Excessive debts sometimes force people in Kentucky to seek bankruptcy protection multiple times. Bankruptcy law does not limit how many bankruptcies people can file, but waiting periods realistically limit how often people can do it. For someone who has already gone through a Chapter 7 bankruptcy, eight years from the date of the previous filing must pass before petitioning for Chapter 7 protection again.
Filing for personal bankruptcy can come with many benefits for Kentucky consumers who are looking to get a handle on their debt. However, it is important to spend time prior to filing learning the process of doing so and what it entails. For instance, debtors are required to disclose all of their debts to the bankruptcy court. They should also be disclosed to the bankruptcy trustee as well as to the debtor's attorney.
Seniors throughout Kentucky and the rest of the U.S. are filing for bankruptcies in alarming numbers, according to a recent report. After studying data gathered by the Consumer Bankruptcy Project, a group of academics discovered that the number of Chapter 7 and Chapter 13 personal bankruptcy petitions filed by Americans aged 75 or older had tripled since 1991. In addition, filings by Americans between the ages of 65 and 74 had more than doubled. The results of the study were published on Aug. 5 by the Social Science Research Network.
Student debt is a source of major financial burden for younger generations of Americans. Total student debt stands at $1.4 trillion divided among more than 44 million borrowers as of 2017, and total liabilities are expected to keep rising. Nearly 11 percent of accounts are in default or 90 days delinquent, meaning a significant amount of borrowers are having trouble with their payments. It's nearly impossible for individuals in Kentucky and around the country to discharge their student loan debt in bankruptcy.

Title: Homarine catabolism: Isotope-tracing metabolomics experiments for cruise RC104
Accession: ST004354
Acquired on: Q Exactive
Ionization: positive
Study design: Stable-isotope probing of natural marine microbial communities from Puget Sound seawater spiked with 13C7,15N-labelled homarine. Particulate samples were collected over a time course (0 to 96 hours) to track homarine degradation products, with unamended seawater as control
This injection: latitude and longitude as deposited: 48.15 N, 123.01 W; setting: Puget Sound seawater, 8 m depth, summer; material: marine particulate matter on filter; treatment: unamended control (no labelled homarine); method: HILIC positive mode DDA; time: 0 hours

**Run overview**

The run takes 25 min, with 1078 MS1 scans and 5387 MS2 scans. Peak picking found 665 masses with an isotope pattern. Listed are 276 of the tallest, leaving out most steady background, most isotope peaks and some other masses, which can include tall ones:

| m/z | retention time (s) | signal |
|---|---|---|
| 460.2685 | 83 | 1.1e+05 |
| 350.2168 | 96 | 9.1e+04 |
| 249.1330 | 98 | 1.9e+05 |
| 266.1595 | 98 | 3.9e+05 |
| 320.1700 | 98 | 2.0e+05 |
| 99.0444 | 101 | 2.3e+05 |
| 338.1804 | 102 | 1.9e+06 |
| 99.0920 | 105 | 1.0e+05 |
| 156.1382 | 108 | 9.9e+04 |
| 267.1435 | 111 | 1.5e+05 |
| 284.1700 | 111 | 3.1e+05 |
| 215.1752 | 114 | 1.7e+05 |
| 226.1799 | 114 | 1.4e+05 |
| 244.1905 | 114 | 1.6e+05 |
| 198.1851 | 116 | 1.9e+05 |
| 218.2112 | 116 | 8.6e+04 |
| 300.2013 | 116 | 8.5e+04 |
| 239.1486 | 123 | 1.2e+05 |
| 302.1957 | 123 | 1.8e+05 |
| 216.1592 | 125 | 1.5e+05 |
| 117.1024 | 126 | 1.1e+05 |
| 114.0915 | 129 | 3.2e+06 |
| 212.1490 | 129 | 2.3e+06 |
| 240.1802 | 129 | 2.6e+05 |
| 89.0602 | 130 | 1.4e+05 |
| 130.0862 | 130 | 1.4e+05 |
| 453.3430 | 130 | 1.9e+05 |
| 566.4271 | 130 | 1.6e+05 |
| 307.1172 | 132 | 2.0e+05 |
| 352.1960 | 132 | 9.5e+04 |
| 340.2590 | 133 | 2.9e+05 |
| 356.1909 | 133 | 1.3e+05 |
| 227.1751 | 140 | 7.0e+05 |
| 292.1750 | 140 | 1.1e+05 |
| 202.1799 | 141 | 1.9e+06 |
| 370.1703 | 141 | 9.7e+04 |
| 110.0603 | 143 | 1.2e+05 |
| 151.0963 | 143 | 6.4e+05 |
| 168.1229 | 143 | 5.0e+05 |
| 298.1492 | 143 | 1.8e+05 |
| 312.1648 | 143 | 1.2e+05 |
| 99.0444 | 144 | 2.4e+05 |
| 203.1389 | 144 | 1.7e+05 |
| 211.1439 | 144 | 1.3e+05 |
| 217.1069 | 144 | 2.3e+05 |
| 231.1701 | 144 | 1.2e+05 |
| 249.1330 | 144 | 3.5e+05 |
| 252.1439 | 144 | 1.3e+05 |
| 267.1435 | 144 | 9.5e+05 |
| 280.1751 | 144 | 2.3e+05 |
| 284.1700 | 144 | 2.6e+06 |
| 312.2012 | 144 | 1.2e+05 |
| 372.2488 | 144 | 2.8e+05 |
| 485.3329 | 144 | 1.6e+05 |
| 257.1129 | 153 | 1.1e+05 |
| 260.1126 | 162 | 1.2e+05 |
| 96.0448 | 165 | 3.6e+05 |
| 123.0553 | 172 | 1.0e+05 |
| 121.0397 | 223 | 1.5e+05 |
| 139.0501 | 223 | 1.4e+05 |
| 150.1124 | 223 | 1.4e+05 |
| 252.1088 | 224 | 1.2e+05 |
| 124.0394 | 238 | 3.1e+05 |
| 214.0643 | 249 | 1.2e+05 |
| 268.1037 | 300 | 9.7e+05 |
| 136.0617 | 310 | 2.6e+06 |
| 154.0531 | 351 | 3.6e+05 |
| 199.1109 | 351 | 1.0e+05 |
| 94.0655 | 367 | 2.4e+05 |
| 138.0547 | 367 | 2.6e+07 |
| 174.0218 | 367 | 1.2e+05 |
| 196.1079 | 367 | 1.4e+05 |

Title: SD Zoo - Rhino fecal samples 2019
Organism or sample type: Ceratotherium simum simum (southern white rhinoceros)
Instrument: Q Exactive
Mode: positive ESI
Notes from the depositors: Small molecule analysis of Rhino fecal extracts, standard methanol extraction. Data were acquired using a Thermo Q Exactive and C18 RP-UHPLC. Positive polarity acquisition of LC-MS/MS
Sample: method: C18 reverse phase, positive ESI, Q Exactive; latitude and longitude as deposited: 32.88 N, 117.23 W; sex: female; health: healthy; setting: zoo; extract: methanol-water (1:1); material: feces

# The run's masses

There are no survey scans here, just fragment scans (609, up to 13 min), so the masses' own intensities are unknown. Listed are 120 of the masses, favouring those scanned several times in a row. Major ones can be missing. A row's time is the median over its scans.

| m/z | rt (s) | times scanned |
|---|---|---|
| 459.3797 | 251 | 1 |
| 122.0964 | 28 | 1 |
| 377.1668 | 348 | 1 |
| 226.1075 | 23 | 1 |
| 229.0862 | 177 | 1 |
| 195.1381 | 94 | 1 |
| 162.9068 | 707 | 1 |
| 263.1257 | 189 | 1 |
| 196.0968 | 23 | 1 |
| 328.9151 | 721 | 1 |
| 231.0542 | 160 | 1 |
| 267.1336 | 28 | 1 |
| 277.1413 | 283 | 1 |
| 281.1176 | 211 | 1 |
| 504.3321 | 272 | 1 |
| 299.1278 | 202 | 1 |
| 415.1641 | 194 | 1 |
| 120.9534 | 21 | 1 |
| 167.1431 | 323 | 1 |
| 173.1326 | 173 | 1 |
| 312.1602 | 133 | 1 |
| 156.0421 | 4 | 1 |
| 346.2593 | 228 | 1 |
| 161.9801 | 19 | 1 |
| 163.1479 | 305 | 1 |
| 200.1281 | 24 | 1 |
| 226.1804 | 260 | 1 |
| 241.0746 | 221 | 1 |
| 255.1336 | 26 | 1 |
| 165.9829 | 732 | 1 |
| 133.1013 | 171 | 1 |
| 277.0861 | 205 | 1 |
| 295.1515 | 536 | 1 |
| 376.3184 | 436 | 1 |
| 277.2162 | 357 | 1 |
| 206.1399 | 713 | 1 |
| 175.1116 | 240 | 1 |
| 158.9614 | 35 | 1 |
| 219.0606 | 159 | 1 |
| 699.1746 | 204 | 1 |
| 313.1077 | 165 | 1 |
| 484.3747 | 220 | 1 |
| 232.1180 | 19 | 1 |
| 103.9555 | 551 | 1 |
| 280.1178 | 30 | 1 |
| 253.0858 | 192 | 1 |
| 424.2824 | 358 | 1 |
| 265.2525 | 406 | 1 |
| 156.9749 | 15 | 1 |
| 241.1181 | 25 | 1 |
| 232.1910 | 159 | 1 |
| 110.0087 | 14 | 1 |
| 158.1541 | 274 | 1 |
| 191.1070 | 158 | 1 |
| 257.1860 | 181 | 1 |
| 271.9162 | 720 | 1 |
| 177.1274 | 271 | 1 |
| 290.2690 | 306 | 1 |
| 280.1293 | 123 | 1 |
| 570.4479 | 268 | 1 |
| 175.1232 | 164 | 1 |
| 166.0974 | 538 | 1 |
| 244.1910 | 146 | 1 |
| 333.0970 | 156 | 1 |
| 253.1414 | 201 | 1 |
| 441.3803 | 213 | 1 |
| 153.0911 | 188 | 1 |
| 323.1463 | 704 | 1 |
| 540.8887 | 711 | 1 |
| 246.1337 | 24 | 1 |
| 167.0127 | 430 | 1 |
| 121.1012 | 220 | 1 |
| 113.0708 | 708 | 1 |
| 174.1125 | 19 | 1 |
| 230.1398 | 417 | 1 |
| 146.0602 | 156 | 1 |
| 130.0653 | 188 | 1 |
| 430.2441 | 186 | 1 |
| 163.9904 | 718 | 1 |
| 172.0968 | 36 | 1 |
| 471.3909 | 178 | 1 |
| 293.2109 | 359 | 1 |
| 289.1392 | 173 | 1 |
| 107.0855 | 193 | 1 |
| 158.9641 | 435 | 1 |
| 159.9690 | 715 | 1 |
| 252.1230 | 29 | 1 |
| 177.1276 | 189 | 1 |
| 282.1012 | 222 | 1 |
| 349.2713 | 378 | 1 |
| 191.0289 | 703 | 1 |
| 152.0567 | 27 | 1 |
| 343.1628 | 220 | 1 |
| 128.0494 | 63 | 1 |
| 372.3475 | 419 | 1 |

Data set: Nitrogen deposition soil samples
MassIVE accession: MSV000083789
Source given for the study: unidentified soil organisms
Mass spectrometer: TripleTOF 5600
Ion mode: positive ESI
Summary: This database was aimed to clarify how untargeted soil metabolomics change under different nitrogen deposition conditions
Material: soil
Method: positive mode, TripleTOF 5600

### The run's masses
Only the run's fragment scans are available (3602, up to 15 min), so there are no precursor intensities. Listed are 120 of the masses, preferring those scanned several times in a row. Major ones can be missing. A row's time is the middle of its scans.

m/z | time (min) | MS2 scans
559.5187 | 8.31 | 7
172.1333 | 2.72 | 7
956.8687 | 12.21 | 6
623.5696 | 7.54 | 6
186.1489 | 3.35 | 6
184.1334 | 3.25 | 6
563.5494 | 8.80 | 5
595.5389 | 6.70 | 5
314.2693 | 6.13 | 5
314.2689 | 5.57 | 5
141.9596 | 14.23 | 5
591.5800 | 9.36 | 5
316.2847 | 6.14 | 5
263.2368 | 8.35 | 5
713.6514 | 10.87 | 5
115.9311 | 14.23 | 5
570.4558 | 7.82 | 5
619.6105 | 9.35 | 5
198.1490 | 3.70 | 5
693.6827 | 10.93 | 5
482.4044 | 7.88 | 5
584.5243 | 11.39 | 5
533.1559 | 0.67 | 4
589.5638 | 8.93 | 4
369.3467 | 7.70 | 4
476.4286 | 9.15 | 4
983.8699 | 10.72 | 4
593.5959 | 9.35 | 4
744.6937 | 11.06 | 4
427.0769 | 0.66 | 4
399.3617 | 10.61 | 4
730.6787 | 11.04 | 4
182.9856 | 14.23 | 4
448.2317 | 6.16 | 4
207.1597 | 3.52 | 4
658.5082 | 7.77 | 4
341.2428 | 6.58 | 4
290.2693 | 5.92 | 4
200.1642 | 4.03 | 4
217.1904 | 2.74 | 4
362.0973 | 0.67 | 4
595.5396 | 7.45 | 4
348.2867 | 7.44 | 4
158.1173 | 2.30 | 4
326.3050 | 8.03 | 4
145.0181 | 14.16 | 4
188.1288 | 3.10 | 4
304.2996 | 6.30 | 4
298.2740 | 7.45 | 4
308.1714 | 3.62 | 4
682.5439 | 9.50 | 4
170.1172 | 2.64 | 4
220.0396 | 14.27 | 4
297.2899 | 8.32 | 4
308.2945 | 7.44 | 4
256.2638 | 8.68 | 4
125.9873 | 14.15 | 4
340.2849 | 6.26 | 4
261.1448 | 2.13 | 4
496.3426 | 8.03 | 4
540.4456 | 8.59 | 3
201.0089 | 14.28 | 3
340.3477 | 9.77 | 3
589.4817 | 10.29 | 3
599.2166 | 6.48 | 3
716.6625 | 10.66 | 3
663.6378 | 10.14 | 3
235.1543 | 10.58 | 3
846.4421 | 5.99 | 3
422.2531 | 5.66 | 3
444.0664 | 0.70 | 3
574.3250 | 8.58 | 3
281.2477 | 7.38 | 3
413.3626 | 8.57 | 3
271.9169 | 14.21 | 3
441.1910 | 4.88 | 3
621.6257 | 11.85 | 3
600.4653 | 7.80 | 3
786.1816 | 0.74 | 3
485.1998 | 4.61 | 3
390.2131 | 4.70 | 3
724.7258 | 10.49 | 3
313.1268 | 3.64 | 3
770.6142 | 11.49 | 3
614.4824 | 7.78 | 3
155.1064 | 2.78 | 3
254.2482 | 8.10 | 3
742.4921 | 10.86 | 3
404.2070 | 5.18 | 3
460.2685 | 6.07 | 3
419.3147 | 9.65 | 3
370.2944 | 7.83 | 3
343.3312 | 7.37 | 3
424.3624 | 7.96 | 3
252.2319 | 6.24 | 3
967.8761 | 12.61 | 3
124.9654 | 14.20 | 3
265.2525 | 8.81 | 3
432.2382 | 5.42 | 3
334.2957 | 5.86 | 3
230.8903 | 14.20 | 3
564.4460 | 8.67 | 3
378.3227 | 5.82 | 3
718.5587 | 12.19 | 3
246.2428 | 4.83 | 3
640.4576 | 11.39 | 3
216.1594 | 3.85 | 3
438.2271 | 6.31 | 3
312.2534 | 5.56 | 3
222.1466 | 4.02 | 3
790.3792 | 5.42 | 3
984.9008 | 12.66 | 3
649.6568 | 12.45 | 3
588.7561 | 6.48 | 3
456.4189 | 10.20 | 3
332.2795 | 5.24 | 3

The desire to pay bills and avoid potential embarrassment often make people in Kentucky delay a bankruptcy filing. Long-term research by the Consumer Bankruptcy Project shows that from 2013 to 2016, 66 percent of bankruptcy filers had suffered financial hardship for at least two years before seeking legal protection. Close to one-third of those surveyed had struggled for five or more years. Known as long strugglers, the numbers of these debtors have doubled since 2007.
Kentucky residents who are struggling to pay their credit card or other types of debt may find that bankruptcy is an effective solution to their problem. If an individual doesn't have much in the way of assets, he or she may be eligible for Chapter 7 bankruptcy. This could allow a debtor to eliminate some or all of their unsecured debts while having the option to continue making secured debt payments.
Kentucky residents who are struggling to cope with unmanageable financial situations sometimes put off pursuing their debt relief options due to the stigma surrounding personal bankruptcy. Experts have found that individuals often deal with crushing debts and daily harassment from bill collectors for months or even years before considering a bankruptcy filing. In many cases, a traumatic event such as an unexpected bill, wage garnish or lawsuit prompts them to finally take action.
When Kentucky residents can't afford to pay their bills, voluntary bankruptcy could be a solution. This is a bankruptcy that's initiated by the debtor rather than a creditor. While many different types of debt can be discharged in a Chapter 7 or 13 bankruptcy, tax debt may not be one of them. That depends on the facts of a given case.
Filing for bankruptcy is a huge step in any person's life. When you file, it is likely that you will have plenty of fears, and you may even feel guilty. A significant portion of these feelings is likely due to the stigma of bankruptcy: namely that only irresponsible people use bankruptcy to get out from underneath their financial problems.
Kentucky individuals who are struggling with debt and considering filing for bankruptcy may not know that past due tax obligations are not always eligible for discharge. A Chapter 13 bankruptcy establishes an arrangement for the debtor to repay all obligations over a period of three to five years in accordance with an approved plan, but Chapter 7 allows the discharge of certain types of debt, including federal tax debt if it meets strict requirements.